A Tree Grows in Brooklyn by Betty Smith (1943)
Reading When Books Went to War, about the armed forces editions during WWII, I discovered this was one of the most popular books among troops. I’d heard of it, of course, but never had read it, so I found a copy at the library.
Not really forgotten, instead this is a well-known and enduring classic story of poverty in the Williamsburg slums of Brooklyn. The story of Francie Nolan, her parents, and her brother Neeley begins in 1912.
Mary Frances “Francie” Nolan is the protagonist. The novel begins when Francie is 11 years old. The rest of the novel tells of Francie’s life until she goes to college at 17. Francie grows up in Brooklyn in the early twentieth century; her family is in constant poverty throughout most of the novel. Francie shares a great admiration for her father, Johnny Nolan, and wishes for an improved relationship with her mother, hardworking Katie Nolan, recognizing similar traits in her mother and herself that she believes are a barrier to true understanding. The story of Francie traces her individual desires, affections, and hostilities while growing up in an aggressive, individualistic, romantic, and ethnic family and neighborhood, though it also represents the hopes of immigrants in the early twentieth century to rise above poverty through their children, whom they hope will receive an education and take their place among “true” Americans. The book’s title, symbolizing Francie, is the “Tree of Heaven” that flourishes under the most unlikely urban circumstances.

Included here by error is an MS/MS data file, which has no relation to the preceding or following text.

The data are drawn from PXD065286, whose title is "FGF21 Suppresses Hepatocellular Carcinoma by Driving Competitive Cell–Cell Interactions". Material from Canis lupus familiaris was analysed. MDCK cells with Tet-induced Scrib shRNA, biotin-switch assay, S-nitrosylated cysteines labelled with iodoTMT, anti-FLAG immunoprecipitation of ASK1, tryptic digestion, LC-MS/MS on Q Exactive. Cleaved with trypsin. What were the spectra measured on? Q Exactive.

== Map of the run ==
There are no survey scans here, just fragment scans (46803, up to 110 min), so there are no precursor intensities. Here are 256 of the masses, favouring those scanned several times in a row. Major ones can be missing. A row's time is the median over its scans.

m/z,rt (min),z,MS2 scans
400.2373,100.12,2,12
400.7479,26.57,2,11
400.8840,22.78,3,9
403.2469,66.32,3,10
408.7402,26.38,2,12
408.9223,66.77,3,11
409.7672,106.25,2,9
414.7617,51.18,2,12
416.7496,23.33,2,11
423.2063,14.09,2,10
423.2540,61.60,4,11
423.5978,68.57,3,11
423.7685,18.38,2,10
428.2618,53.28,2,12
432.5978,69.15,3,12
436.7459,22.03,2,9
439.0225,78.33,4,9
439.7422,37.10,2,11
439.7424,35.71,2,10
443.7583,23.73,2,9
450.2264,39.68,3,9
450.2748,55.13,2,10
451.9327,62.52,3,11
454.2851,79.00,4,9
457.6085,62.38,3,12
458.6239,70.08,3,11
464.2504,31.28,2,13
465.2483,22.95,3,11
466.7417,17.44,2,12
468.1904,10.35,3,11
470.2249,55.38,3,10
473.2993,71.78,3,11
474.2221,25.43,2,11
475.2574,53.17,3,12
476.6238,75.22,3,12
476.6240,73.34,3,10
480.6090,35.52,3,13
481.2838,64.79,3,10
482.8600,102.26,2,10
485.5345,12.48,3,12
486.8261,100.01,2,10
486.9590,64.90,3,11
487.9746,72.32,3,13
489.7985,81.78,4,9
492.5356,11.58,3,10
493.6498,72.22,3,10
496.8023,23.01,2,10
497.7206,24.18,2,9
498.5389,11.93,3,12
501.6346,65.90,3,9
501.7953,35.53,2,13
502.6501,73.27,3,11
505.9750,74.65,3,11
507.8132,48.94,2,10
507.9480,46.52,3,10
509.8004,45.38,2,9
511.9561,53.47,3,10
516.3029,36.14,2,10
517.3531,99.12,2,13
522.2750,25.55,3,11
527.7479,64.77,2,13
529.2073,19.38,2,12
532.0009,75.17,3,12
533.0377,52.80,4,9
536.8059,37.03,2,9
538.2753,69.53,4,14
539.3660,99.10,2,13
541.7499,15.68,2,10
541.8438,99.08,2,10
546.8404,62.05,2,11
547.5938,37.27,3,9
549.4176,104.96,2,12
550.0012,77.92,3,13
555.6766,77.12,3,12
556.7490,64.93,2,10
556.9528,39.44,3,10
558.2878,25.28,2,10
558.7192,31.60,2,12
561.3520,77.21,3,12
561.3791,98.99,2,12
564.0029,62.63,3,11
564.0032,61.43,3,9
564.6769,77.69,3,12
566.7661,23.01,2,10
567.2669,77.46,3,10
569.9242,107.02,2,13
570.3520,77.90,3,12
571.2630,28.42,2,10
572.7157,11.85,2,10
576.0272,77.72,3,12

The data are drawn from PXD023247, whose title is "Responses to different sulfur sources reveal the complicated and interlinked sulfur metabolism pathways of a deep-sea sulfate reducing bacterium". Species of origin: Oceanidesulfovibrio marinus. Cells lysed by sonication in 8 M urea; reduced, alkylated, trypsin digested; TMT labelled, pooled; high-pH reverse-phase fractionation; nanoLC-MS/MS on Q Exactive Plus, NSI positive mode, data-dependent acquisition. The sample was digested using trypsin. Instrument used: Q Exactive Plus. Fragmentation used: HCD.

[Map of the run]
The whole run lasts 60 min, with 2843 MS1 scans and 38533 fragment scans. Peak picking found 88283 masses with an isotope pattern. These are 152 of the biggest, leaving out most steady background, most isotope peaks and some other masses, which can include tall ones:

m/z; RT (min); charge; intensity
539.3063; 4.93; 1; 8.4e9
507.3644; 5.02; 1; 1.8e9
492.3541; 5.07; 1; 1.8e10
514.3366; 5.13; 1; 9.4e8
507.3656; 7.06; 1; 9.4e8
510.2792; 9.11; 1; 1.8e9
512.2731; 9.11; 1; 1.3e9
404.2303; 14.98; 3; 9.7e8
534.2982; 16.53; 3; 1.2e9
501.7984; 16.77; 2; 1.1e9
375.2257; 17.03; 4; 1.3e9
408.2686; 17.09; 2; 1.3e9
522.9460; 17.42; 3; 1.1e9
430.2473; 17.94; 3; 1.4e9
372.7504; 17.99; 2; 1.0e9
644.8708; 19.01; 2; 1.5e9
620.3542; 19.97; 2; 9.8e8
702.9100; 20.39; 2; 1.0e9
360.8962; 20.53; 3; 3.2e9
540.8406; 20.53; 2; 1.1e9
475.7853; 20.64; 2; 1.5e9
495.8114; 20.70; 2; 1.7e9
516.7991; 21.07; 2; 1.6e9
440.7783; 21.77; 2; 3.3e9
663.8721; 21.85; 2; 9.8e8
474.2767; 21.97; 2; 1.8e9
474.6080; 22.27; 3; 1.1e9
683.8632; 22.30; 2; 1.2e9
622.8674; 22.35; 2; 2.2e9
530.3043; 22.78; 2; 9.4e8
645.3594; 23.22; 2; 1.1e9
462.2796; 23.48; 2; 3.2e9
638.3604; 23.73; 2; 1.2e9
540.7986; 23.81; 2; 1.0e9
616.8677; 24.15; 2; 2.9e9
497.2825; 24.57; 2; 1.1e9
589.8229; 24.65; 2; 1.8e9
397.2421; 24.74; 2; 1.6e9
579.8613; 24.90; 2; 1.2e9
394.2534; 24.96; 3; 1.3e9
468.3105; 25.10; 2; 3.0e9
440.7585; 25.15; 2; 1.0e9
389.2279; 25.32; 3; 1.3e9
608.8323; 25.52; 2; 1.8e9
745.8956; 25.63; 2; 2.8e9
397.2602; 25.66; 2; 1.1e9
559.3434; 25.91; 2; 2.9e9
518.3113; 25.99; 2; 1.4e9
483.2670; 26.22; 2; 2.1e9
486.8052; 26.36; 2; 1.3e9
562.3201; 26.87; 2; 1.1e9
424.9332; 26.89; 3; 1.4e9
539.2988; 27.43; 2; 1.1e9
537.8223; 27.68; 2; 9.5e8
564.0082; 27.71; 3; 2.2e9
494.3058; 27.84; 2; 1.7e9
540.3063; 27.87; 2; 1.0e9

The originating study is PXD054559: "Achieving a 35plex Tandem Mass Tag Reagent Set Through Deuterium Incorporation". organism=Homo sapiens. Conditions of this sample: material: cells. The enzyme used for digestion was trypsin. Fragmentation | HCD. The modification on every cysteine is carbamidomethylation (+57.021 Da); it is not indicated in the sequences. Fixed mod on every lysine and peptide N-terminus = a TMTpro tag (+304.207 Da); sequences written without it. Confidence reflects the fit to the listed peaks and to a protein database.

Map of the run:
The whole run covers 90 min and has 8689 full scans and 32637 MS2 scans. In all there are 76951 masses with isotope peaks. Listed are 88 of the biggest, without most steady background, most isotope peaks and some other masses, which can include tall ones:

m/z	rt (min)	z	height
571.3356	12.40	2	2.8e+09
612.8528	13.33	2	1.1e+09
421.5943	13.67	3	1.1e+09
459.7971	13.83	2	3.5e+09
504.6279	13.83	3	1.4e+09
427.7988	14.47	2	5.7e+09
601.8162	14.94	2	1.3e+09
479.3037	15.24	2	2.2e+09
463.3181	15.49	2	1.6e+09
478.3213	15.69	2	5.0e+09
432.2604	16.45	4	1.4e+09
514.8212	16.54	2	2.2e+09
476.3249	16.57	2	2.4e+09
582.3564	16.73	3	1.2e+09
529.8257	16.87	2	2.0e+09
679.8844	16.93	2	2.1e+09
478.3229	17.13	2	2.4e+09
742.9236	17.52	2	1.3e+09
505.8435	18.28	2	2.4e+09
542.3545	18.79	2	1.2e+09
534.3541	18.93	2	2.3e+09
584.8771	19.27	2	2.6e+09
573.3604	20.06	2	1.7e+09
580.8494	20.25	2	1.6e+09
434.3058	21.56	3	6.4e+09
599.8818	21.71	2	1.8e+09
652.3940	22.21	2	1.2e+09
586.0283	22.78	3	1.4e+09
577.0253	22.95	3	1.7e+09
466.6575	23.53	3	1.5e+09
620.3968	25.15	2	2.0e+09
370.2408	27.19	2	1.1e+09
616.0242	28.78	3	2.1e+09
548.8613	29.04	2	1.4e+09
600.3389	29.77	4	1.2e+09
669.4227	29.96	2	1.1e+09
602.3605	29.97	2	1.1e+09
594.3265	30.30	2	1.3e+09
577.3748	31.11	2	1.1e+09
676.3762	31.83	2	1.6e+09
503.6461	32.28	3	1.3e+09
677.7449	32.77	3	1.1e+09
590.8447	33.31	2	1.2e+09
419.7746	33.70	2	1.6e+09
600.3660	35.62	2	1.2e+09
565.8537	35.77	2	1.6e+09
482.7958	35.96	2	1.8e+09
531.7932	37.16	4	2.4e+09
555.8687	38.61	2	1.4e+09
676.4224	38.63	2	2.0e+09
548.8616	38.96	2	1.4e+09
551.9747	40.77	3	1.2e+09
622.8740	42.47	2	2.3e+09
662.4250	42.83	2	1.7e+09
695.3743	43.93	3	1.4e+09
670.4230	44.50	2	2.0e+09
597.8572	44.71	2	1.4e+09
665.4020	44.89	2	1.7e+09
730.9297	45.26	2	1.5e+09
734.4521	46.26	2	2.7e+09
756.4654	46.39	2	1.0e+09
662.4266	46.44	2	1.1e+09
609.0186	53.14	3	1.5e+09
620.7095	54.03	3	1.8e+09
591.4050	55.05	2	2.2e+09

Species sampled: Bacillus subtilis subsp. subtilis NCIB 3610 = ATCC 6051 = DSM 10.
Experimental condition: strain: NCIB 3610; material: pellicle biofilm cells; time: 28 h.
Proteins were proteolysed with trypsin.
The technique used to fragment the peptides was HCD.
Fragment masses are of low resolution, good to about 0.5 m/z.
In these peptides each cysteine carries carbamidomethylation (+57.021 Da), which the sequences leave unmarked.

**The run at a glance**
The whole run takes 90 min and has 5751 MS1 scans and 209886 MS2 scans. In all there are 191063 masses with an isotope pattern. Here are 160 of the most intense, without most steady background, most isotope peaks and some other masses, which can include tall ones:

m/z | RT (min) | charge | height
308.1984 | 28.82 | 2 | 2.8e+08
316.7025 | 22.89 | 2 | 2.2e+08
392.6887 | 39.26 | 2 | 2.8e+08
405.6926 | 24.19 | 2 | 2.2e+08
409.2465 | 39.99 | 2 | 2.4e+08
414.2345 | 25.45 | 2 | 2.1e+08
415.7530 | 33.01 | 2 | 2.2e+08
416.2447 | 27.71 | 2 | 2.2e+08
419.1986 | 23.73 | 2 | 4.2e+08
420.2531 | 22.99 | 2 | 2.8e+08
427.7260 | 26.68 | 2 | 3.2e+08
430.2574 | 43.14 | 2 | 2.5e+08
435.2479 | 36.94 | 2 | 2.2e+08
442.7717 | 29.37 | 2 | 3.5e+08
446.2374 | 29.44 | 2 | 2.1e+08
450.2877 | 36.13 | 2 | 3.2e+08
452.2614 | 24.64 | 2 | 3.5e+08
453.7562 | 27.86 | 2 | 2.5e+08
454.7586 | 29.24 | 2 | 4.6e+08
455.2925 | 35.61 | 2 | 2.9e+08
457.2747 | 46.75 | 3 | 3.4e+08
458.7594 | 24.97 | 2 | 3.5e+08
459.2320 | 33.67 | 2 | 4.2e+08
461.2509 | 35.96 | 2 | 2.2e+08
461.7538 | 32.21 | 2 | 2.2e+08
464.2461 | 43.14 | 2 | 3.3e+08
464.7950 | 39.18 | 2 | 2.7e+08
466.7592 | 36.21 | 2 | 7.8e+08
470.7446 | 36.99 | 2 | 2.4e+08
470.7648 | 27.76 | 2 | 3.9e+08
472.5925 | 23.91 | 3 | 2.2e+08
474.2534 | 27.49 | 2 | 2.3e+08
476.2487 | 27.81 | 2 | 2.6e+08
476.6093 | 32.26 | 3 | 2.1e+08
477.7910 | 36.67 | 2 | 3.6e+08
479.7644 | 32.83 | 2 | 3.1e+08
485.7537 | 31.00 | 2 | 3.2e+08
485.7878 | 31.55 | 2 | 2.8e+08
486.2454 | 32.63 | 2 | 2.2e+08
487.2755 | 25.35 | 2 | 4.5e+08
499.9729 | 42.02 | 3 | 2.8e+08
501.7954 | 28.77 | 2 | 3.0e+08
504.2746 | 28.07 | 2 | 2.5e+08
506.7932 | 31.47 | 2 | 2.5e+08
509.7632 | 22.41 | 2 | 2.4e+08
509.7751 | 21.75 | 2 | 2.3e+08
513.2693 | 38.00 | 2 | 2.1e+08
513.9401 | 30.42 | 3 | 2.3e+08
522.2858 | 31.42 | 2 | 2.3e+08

I had no idea what to expect of this, not having read it or seen the movie, but I found it well worth reading and got very involved with the characters. It deserves to be considered a classic.
It still surprises me that so many service men liked this book, Rick. Another piece of evidence that it is truly a classic. You do a great job of summarizing what this book conveys, especially the experience of immigrants at that time and the family issues. I like to read about family issues and how people get through them, although at times I found this a difficult read.
I know you did, Tracy, more than I did. I found it fascinating that they could even get by under their circumstances.
Never read the book. I have seen the movie version which I found overly sentimental. Maybe it was popular with servicemen because it was a huge bestseller and there would be a lot of copies floating around.
The Armed Forces editions were all printed in the same number of copies, Steve. The book was sentimental, but, as I understand it, to a lesser degree than the film.
I loved this book when I first read it many years ago. I admit I’ve not seen the film, but I did like the book’s portrayal of family life in that place and at that time.
I was happy to find a copy in the library system, and found it an easy one to read in terms of length and the author’s “voice”.
Another classic I never read. **sigh**
It’s never too late, Jerry.
A friend of mine considers A TREE GROWS IN BROOKLYN his favorite book. I used to see copies of A TREE GROWS IN BROOKLYN–both the hardcover edition and paperback versions–in used bookstores and thrift stores all the time. Clearly, it was a popular book. Like Margot, have not seen the movie.
While I can’t consider this one a favorite book, I did like it.
I never read the book (though I have always meant to, being set in Brooklyn), but I have seen the movie more than once (Jackie likes it). WHEN BOOKS WENT TO WAR is a terrific book and I really should look for a copy of CHICKEN EVERY SUNDAY. If only I wasn’t already swamped with other books.
I understand “swamped with books”, Jeff, but then aren’t we always? I’ve been having trouble finding anything, or at least any novels, I want to read, as you’ll see Monday.
I’ll admit it, my only exposure to A Tree Grows In Brooklyn was from the Loony Tunes where Bugs uses it to protect himself from a pack of dogs.